Brandt & Hochman Agency
Published by
Liveright (2022-06-14)
Current material
2nd Pass Pages
Original language
Politics & government


The Lincolns, the Booths, and the Spirits

by Alford, Terry

The story of Abraham Lincoln as it has never been told before: through the strange, even otherworldly, points of contact between his family and that of the man who killed him, John Wilkes Booth.

In the 1820s, two families, unknown to each other, worked on farms in the American wilderness. It seemed unlikely that the families would ever meet - and yet, they did. The son of one family, the famed actor John Wilkes Booth, killed the son of the other, President Abraham Lincoln, in the most significant assassination in American history. The murder, however, did not come without warning - in fact, it had been foretold.

In the Houses of Their Dead is the first book of the many thousands written about Lincoln to focus on the president's fascination with Spiritualism, and to demonstrate how it linked him, uncannily, to the man who would kill him. Abraham Lincoln is usually seen as a rational, empirically-minded man, yet as acclaimed scholar and biographer Terry Alford reveals, he was also deeply superstitious and drawn to the irrational. Like millions of other Americans, including the Booths, Lincoln and his wife, Mary, suffered repeated personal tragedies, and turned for solace to Spiritualism, a new practice sweeping the nation that held that the dead were nearby and could be contacted by the living. Remarkably, the Lincolns and the Booths even used the same mediums, including Charles Colchester, a specialist in "blood writing" whom Mary first brought to her husband, and who warned the president after listening to the ravings of another of his clients, John Wilkes Booth.

Alford's expansive, richly-textured chronicle follows the two families across the nineteenth century, uncovering new facts and stories about Abraham and Mary while drawing indelible portraits of the Booths - from patriarch Julius, a famous actor in his own right, to brother Edwin, the most talented member of the family and a man who feared peacock feathers, to their confidant Adam Badeau, who would become, strangely, the ghostwriter for President Ulysses S. Grant. At every turn, Alford shows that despite the progress of the age - the glass hypodermic syringe, electromagnetic induction, and much more - death remained ever-present, and thus it was only rational for millions of Americans, from the president on down, to cling to beliefs that seem anything but. A novelistic narrative of two exceptional American families set against the convulsions their times, In the Houses of Their Dead ultimately leads us to consider how ghost stories helped shape the nation.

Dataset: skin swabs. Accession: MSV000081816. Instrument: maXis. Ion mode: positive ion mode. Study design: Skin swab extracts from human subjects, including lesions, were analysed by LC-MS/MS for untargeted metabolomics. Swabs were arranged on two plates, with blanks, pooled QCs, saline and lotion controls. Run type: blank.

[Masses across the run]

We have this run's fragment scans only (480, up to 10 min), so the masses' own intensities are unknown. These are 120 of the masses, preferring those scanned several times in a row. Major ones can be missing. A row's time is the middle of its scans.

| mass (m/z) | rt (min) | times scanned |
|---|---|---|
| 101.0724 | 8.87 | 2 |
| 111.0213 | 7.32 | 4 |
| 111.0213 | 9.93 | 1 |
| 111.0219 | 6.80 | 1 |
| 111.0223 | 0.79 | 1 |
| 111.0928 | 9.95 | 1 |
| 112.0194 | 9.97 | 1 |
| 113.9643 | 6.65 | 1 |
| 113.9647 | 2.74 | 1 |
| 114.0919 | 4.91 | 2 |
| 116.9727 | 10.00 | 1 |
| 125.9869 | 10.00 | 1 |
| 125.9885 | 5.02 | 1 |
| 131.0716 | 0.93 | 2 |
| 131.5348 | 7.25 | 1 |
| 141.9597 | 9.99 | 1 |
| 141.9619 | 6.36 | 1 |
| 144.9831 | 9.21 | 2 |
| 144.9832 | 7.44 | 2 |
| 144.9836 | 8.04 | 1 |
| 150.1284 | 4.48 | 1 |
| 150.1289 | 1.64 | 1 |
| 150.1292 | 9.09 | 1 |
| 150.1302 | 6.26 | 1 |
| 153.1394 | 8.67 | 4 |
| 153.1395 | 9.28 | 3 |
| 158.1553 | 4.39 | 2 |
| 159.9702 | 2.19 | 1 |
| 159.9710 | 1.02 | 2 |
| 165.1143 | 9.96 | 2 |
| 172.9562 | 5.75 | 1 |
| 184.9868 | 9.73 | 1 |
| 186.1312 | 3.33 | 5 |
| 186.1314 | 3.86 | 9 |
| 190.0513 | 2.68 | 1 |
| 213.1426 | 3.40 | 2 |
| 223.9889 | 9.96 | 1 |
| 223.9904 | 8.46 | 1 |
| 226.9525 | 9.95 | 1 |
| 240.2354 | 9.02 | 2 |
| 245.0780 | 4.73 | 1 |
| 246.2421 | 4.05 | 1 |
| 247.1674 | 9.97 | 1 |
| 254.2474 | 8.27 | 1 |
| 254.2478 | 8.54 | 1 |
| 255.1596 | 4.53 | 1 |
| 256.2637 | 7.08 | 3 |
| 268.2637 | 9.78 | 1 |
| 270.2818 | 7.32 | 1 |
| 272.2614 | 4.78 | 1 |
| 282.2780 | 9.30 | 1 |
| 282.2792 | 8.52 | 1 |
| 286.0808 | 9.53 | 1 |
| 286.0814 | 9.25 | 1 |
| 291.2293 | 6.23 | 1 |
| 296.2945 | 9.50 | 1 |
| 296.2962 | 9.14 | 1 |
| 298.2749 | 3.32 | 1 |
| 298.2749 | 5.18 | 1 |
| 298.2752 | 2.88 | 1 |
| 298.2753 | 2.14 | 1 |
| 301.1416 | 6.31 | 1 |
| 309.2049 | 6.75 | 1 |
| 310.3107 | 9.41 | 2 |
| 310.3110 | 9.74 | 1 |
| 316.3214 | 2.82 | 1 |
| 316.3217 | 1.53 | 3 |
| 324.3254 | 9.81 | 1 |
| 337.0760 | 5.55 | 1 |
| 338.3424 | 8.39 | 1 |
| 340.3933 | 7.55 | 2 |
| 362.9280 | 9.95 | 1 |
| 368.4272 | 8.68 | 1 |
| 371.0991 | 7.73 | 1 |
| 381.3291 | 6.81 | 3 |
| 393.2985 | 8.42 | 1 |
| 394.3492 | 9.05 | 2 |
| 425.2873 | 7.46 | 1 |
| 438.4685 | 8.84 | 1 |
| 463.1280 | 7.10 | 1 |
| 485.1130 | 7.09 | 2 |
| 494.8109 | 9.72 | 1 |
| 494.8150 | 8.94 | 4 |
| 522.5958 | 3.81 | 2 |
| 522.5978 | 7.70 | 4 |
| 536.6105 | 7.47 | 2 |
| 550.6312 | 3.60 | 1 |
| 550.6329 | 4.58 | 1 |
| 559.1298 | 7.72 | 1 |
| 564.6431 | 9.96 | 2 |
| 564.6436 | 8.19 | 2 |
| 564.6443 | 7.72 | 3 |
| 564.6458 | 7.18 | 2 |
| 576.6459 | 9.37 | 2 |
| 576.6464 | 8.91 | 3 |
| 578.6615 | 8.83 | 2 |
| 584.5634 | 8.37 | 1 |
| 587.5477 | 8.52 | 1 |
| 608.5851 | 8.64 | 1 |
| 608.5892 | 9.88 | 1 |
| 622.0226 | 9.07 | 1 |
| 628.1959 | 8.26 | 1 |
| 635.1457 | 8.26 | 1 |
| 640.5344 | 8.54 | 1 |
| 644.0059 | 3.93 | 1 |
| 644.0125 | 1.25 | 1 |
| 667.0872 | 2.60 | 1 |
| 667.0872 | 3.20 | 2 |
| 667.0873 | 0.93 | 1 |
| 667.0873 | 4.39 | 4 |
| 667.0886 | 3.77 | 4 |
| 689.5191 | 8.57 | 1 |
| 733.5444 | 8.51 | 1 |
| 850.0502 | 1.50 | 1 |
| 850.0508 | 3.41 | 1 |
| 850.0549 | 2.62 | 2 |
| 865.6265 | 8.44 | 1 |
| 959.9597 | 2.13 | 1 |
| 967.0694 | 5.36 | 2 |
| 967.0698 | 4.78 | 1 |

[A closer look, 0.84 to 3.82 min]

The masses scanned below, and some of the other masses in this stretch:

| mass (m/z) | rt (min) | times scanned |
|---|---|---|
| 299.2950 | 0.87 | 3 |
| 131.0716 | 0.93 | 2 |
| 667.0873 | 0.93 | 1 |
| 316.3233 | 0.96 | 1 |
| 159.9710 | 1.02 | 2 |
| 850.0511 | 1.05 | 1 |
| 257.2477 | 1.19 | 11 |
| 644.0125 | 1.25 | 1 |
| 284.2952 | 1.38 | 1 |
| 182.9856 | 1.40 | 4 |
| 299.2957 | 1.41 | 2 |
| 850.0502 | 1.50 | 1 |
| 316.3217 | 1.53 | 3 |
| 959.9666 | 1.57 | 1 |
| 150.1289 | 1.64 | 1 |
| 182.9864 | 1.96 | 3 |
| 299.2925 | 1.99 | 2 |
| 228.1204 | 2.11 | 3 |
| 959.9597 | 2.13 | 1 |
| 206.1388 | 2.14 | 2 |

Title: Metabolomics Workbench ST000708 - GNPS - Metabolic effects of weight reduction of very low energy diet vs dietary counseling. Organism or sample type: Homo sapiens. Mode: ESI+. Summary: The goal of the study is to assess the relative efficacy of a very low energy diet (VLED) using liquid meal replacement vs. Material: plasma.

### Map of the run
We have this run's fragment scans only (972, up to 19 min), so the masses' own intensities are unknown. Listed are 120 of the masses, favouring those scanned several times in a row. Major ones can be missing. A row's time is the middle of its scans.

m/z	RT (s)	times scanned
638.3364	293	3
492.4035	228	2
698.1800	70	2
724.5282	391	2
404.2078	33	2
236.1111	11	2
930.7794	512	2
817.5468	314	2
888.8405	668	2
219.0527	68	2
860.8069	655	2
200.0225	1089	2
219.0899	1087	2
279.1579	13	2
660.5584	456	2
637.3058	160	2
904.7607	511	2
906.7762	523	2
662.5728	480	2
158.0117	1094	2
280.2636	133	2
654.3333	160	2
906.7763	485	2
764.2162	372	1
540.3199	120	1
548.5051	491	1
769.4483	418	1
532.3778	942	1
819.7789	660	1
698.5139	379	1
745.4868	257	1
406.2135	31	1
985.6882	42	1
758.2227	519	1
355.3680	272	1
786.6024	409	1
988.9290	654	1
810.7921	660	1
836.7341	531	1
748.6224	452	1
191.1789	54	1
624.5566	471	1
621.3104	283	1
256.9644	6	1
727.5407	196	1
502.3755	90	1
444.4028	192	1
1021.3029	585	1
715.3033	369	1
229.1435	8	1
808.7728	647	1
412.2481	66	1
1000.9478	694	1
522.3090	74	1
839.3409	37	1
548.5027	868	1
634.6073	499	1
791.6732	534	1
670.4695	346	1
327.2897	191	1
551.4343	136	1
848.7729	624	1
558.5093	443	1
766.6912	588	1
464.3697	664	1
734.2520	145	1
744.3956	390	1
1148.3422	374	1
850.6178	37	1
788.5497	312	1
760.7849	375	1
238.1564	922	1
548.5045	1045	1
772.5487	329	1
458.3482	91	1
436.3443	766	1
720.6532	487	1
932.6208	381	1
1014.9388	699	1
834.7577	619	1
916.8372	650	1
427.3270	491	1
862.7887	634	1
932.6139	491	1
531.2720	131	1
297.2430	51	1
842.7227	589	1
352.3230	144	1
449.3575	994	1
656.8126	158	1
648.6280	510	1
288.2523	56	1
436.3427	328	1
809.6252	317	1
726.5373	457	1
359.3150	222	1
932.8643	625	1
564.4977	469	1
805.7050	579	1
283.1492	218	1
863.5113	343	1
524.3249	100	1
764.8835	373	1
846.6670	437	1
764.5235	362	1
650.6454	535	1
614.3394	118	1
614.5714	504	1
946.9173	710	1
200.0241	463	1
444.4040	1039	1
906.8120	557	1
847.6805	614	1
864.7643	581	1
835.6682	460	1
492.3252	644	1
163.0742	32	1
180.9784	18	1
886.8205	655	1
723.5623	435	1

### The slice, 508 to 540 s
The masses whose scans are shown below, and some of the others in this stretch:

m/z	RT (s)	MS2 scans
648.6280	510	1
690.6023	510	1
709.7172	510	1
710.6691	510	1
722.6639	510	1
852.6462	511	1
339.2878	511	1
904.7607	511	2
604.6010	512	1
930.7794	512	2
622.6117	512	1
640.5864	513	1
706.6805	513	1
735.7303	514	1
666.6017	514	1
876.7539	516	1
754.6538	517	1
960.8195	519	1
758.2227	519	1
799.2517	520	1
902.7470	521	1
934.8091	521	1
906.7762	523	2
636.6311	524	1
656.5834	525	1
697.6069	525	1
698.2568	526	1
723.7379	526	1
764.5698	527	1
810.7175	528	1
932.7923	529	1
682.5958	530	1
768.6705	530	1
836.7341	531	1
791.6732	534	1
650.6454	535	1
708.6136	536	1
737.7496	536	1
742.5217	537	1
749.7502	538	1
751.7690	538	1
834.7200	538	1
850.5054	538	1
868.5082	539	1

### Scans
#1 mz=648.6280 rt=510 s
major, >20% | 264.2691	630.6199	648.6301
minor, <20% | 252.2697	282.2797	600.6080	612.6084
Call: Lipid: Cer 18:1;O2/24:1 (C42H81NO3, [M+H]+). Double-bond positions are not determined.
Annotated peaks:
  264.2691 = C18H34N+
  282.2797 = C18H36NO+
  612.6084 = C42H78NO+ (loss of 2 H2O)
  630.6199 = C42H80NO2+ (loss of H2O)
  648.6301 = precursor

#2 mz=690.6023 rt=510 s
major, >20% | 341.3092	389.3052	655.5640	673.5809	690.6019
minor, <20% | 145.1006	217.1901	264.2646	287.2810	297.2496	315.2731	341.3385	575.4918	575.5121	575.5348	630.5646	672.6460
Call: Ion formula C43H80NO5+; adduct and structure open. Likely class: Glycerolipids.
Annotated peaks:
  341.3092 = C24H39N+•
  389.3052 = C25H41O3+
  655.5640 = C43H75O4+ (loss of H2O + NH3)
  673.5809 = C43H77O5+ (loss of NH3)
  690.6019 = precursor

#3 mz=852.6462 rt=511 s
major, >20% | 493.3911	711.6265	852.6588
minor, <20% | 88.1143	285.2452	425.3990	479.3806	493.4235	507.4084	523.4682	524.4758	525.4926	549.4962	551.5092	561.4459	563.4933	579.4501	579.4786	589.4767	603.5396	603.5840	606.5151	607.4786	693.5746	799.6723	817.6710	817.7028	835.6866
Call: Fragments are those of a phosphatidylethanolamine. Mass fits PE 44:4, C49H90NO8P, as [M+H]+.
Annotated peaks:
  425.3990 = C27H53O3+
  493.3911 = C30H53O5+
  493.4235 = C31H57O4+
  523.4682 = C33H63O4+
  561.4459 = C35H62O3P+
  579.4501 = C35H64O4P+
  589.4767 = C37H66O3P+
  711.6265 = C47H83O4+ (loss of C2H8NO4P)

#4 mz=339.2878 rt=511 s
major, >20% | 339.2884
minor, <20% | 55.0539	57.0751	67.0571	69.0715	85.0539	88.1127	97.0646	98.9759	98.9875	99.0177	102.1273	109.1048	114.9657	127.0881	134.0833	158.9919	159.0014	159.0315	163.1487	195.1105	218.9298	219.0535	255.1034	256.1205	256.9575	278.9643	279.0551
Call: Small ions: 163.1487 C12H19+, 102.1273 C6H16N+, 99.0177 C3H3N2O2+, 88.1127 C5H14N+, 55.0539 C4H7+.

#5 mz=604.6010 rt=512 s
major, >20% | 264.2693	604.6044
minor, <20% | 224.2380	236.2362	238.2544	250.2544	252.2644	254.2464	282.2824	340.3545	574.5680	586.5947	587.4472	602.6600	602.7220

Terry Alford is an author, historian, and professor emeritus at Northern Virginia Community College. He is the author of Fortune's Fool, a National Book Critics Circle Award Finalist, and Prince Among Slaves, among other books. He lives in Annandale, Virginia.

Available rights (1)

Language Territory Type Vendor Status
German World All

Mohrbooks Literary Agency
Sebastian Ritscher

Available View on Rightsdesk


Packed with eerie coincidences, amusing anecdotes, momentous twists of fate, and everyday human drama, In the Houses of Their Dead brings to mind a work of art that hangs on Alford's living room wall.

Review: Publishers Weekly

If there is a more fascinating and eerie book on the strange but true side of Lincoln's world, I have not read it. Here is Lincoln in the Bardo - for real. You couldn't make it up - necromancers, mad actors, frauds, true believers, and, in the middle, the greatest President.

Quote: Sidney Blumenthal, author of The Political Life of Abraham Lincoln

The slaughter of the Civil War coincided with a wave of popular belief that the spirits of the dead dwell just a shadow away. In this beautifully wrought work of history - not fiction - Terry Alford places Abraham Lincoln and his murderer inside the web of American spiritualism, in ways that will startle you as well as instruct.

Quote: Sean Wilentz, author of No Property in Man

Abraham Lincoln and John Wilkes Booth take long walks together in the afterlife! We are in no position to marvel at the things our forebears managed to believe, but, through the lens of spiritualism circa the Civil War, In the Houses of Their Dead shows these famous families - the Booths and the Lincolns - in a new and fascinating light. With his customary meticulous scholarship and his uncanny ability to rediscover what's been forgotten, Terry Alford has written yet another lively, often surprising and always enjoyable masterwork.

Quote: Karen Joy Fowler, New York Times bestselling novelist

While shedding a bright and welcome light on Lincoln's curiosity about spiritualism (a subject inadequately covered by previous historians), Terry Alford's highly readable, entertaining book also illuminates the many parallels between the families of the sixteenth president and his assassin. Based on unusually thorough research and written with droll wit, this work, chock-full of amusing anecdotes and colorful character sketches, serves as a worthy companion to the author's outstanding biography of John Wilkes Booth.

Quote: Michael Burlingame, author of An American Marriage: The Untold Story of Abraham Lincoln and Mary Todd

If religious faith offered the promise of heavenly reunion with the deceased, not everyone who lived through the Civil War wanted to wait that long. Now Terry Alford brings us into the realm of nineteenth-century spiritualism, a world inhabited by the families of the president and his assassin alike. Whether communion with the dead was a matter of deceit, delirium, derangement, or consolation - or simply inexplicable - Alford illuminates these very personal experiences with admirable sensitivity and empathy.

Quote: Martha Hodes, author of Mourning Lincoln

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